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Tag Archives: wine news

Winebits 344: Wine crime and wine shipping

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wine crime

And no, they aren’t related, thought they may often seem to be when you total the shipping charges.

If you can’t do the time…: Wine crime always makes the Wine Curmudgeon smile, reminding me of my newspaper days and a very wise Treasury agent. “If criminals could do something else, they would,” he used to say, pointing out that most of them weren’t smart enough to understand that their career didn’t have much of a future. Hence this story, about two Seattle men who stole $600,000 worth of wine but failed to disable all the shop’s security cameras during the theft. Employees then recognized one of the thieves, who had been a store customer, and arrests were made. Not very clever, as my friend would have said, but he also would have asked the thieves two questions: First, where where were they going to fence the wine. It’s not like hocking jewelry. Second, did they not think the cops would question the shop’s customers and ask for alibis? Which is why, he used to say, prisons are so crowded.

Everything you need to know: The Wine Spectator gets a lot of criticism here, but when it does something well, it deserves praise. Such was the recent post detailing wine shipping laws for every state — and it’s not even behind a pay wall. The good news is that 40 states will allow winery-to-consumer sales next year, up from 27 in 2005. The bad news is that just 14 states allow their residents to buy wine from out-of-state retailers, down from 18 in 2005.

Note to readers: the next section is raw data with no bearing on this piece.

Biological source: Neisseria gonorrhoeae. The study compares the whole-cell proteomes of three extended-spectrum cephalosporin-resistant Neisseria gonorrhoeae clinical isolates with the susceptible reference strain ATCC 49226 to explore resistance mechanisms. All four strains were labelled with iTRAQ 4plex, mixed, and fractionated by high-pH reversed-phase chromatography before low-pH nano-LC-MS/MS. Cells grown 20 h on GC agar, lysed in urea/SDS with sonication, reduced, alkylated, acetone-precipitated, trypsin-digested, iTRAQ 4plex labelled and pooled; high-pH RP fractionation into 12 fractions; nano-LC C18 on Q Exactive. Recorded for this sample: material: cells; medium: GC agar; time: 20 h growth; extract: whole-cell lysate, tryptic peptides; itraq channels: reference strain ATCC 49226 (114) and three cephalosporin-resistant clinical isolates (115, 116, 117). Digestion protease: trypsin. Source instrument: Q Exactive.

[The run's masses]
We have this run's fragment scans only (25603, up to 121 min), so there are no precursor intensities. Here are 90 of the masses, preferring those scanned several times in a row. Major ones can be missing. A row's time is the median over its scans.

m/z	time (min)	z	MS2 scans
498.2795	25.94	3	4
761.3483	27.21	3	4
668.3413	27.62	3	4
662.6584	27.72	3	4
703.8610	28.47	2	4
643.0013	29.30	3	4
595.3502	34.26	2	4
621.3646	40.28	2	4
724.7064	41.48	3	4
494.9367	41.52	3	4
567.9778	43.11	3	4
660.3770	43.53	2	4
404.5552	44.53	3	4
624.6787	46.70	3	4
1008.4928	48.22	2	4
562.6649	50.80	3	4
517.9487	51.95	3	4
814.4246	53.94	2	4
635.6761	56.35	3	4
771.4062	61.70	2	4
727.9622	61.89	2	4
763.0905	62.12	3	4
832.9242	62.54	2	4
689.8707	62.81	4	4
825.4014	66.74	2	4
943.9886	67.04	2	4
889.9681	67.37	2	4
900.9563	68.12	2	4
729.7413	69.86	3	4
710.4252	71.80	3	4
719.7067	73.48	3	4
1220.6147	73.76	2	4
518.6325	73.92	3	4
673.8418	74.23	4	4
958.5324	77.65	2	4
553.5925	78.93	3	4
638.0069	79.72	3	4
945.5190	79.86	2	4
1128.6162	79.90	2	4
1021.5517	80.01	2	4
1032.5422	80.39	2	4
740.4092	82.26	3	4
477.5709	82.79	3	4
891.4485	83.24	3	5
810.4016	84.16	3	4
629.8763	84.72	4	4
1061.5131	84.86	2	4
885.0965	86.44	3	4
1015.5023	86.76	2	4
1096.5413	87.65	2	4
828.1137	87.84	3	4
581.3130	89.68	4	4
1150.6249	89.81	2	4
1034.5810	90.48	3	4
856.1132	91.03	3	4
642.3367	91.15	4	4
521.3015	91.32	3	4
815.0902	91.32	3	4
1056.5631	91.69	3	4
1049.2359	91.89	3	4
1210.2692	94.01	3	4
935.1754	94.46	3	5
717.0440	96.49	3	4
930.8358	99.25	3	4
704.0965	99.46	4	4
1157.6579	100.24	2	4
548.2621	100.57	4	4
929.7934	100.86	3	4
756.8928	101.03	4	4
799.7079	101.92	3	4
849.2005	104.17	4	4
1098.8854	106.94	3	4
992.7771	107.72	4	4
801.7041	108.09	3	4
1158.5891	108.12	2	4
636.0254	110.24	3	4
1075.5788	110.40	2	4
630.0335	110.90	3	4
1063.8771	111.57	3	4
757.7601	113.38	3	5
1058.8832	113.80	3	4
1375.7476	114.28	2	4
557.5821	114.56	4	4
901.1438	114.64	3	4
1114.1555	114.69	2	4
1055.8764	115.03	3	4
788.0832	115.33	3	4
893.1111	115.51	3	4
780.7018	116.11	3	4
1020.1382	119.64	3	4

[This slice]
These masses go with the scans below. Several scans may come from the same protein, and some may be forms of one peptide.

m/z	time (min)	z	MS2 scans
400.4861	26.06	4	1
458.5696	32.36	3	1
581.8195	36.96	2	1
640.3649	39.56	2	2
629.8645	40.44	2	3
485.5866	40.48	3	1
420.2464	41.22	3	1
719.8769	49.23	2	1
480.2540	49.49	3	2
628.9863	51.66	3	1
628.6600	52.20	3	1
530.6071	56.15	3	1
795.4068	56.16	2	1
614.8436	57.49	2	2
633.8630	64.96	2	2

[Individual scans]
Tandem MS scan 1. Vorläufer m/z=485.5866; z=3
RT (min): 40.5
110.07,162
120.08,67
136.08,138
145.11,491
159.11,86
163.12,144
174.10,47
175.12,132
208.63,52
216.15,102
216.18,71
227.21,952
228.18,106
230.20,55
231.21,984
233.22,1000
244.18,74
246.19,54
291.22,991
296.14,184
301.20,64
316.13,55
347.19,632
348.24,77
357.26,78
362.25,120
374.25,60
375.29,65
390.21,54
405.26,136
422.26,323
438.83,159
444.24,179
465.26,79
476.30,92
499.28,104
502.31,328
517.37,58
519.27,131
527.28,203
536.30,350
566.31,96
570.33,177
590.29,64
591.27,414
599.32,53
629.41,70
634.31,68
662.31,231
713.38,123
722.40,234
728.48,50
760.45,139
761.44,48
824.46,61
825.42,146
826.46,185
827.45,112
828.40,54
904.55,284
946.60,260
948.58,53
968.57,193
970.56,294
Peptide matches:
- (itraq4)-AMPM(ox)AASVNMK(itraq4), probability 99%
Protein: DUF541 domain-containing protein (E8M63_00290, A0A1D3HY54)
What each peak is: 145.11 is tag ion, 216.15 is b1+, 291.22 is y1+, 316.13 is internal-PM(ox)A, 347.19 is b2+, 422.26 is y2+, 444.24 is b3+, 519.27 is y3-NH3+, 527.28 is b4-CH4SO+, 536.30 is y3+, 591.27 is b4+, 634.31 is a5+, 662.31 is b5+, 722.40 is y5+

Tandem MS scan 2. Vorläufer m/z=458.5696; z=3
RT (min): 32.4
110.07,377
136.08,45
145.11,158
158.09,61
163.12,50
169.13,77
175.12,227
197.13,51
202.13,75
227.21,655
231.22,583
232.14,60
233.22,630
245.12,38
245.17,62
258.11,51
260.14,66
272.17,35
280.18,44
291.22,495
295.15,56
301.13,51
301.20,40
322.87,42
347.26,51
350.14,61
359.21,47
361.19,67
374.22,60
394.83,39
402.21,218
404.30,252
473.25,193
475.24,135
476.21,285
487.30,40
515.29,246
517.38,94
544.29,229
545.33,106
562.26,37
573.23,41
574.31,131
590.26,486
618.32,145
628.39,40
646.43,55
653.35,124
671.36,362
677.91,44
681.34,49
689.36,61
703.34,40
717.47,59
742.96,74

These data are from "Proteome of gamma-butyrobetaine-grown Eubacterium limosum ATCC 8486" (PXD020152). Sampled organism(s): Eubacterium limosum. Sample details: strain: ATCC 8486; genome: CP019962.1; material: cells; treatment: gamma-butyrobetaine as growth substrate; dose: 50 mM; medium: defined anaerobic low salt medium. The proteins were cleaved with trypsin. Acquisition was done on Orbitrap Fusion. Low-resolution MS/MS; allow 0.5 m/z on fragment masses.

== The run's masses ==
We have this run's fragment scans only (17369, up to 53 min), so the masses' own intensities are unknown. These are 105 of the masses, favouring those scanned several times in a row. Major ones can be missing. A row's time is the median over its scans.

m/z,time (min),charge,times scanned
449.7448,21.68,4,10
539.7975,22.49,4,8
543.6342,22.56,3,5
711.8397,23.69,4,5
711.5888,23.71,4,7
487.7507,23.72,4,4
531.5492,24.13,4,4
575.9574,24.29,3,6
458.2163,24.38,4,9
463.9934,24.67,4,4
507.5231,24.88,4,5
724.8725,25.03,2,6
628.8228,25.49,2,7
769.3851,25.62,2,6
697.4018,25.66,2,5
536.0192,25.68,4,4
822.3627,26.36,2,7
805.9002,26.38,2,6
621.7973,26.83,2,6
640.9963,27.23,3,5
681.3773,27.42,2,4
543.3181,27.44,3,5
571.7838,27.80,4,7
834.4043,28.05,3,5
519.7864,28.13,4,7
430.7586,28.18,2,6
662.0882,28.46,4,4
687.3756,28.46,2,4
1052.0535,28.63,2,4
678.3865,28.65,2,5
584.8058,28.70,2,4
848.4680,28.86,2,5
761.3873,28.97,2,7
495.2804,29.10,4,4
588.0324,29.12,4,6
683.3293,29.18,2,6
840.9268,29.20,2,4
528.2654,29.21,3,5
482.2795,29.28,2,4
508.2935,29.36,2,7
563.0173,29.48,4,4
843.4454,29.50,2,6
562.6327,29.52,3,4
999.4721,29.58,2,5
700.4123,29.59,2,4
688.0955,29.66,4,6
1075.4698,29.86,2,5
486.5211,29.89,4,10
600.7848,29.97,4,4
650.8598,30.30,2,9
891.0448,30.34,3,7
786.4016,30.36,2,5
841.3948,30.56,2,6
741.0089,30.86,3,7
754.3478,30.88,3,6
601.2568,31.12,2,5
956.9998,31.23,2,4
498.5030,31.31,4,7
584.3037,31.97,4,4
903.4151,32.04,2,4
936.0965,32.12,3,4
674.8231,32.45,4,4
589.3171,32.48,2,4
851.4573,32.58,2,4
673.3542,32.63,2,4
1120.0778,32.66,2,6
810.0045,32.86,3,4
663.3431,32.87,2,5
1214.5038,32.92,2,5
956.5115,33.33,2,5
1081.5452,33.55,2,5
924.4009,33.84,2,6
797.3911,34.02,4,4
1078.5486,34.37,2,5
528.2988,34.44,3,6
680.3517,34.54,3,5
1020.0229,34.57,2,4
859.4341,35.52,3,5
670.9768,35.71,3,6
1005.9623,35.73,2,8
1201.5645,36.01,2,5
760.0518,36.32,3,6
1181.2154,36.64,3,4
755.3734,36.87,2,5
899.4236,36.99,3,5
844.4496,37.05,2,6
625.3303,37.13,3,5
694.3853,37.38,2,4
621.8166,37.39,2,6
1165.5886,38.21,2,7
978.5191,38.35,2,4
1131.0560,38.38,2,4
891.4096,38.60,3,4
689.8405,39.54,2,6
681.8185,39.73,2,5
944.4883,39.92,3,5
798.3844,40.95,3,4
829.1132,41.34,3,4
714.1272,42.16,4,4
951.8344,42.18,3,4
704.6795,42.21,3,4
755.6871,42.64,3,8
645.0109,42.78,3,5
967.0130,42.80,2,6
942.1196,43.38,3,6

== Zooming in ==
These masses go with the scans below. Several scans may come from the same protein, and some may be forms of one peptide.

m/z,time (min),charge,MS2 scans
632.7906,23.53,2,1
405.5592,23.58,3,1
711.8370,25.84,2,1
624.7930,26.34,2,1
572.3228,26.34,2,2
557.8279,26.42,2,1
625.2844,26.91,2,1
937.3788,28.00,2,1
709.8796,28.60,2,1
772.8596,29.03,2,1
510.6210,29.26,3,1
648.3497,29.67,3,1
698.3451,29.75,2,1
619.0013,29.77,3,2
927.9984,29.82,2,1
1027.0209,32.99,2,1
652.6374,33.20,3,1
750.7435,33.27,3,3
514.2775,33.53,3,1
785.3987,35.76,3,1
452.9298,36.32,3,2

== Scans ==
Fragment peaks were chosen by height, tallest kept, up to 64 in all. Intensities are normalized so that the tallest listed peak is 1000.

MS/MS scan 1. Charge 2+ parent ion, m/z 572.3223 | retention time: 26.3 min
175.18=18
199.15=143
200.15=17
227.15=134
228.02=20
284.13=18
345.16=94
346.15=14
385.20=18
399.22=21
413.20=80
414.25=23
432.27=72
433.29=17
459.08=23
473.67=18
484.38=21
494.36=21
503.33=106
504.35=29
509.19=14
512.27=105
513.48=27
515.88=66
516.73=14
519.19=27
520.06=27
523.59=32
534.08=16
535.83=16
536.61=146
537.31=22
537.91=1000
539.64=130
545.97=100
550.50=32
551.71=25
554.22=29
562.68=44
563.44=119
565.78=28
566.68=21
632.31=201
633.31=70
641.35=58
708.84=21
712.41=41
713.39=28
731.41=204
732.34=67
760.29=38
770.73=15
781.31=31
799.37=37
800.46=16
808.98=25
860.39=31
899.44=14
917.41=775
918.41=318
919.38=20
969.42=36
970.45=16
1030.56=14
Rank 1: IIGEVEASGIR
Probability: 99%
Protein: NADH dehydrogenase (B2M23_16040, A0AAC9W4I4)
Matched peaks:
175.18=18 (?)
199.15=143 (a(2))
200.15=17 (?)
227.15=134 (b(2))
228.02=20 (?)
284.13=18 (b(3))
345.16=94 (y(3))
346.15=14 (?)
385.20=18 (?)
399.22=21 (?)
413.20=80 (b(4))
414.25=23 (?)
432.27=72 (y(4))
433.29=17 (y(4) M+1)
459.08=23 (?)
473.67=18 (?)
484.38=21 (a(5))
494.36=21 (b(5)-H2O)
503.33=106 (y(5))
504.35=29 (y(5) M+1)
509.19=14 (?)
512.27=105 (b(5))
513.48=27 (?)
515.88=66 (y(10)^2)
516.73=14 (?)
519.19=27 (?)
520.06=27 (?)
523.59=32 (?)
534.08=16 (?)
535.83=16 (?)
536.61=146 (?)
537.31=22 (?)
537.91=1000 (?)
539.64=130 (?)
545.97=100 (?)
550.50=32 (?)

Just a penny: Amazon Wine, whose presence in the wine direct shipping business has been surprisingly limited (the service still can’t ship to all 50 states — just 22), has been offering 1 cent shipping. Regular visitors here know that when Amazon Wine debuted almost two years ago, the first thing I asked was if it could make an impact with traditional wine shipping rates. Apparently not. And the 1-cent shipping doesn’t seem to be that big a deal, with a lot of one-offs, previous vintages, and overstocks on the site when I looked at it. Still, if you need a bottle of Pink Floyd wine (and if you do, I don’t need to know about it), it’s $16.99 for “plush structure and rounded tannins,” plus a penny shipping.

Winebits 343: Dave McIntyre, wine scores, and wine in the movies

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Dave McIntyre

That’s Dave in the middle, and he should be smiling.

More than well deserved: Who knew the Wine Curmudgeon would know someone who had won the same award as a Mondavi? Or the legendary Konstantin Frank, without whom U.S. regional wine would not have been possible? But that’s my pal Dave McIntyre, who was given the Monteith Trophy over the weekend for his work as a wine writer. Dave has done much for the cause of wine, including co-founding Drink Local Wine with me when people thought we were crazy. So it’s more than time that the wine world recognized the effort Dave has made, not only for regional wine, but for wine drinkers everywhere. Dave will be in Dallas in a couple of weeks, and I have laid in some Texas wine that we will celebrate with. Congratulations, my friend. But couldn’t you have worn a tie for a big deal like this?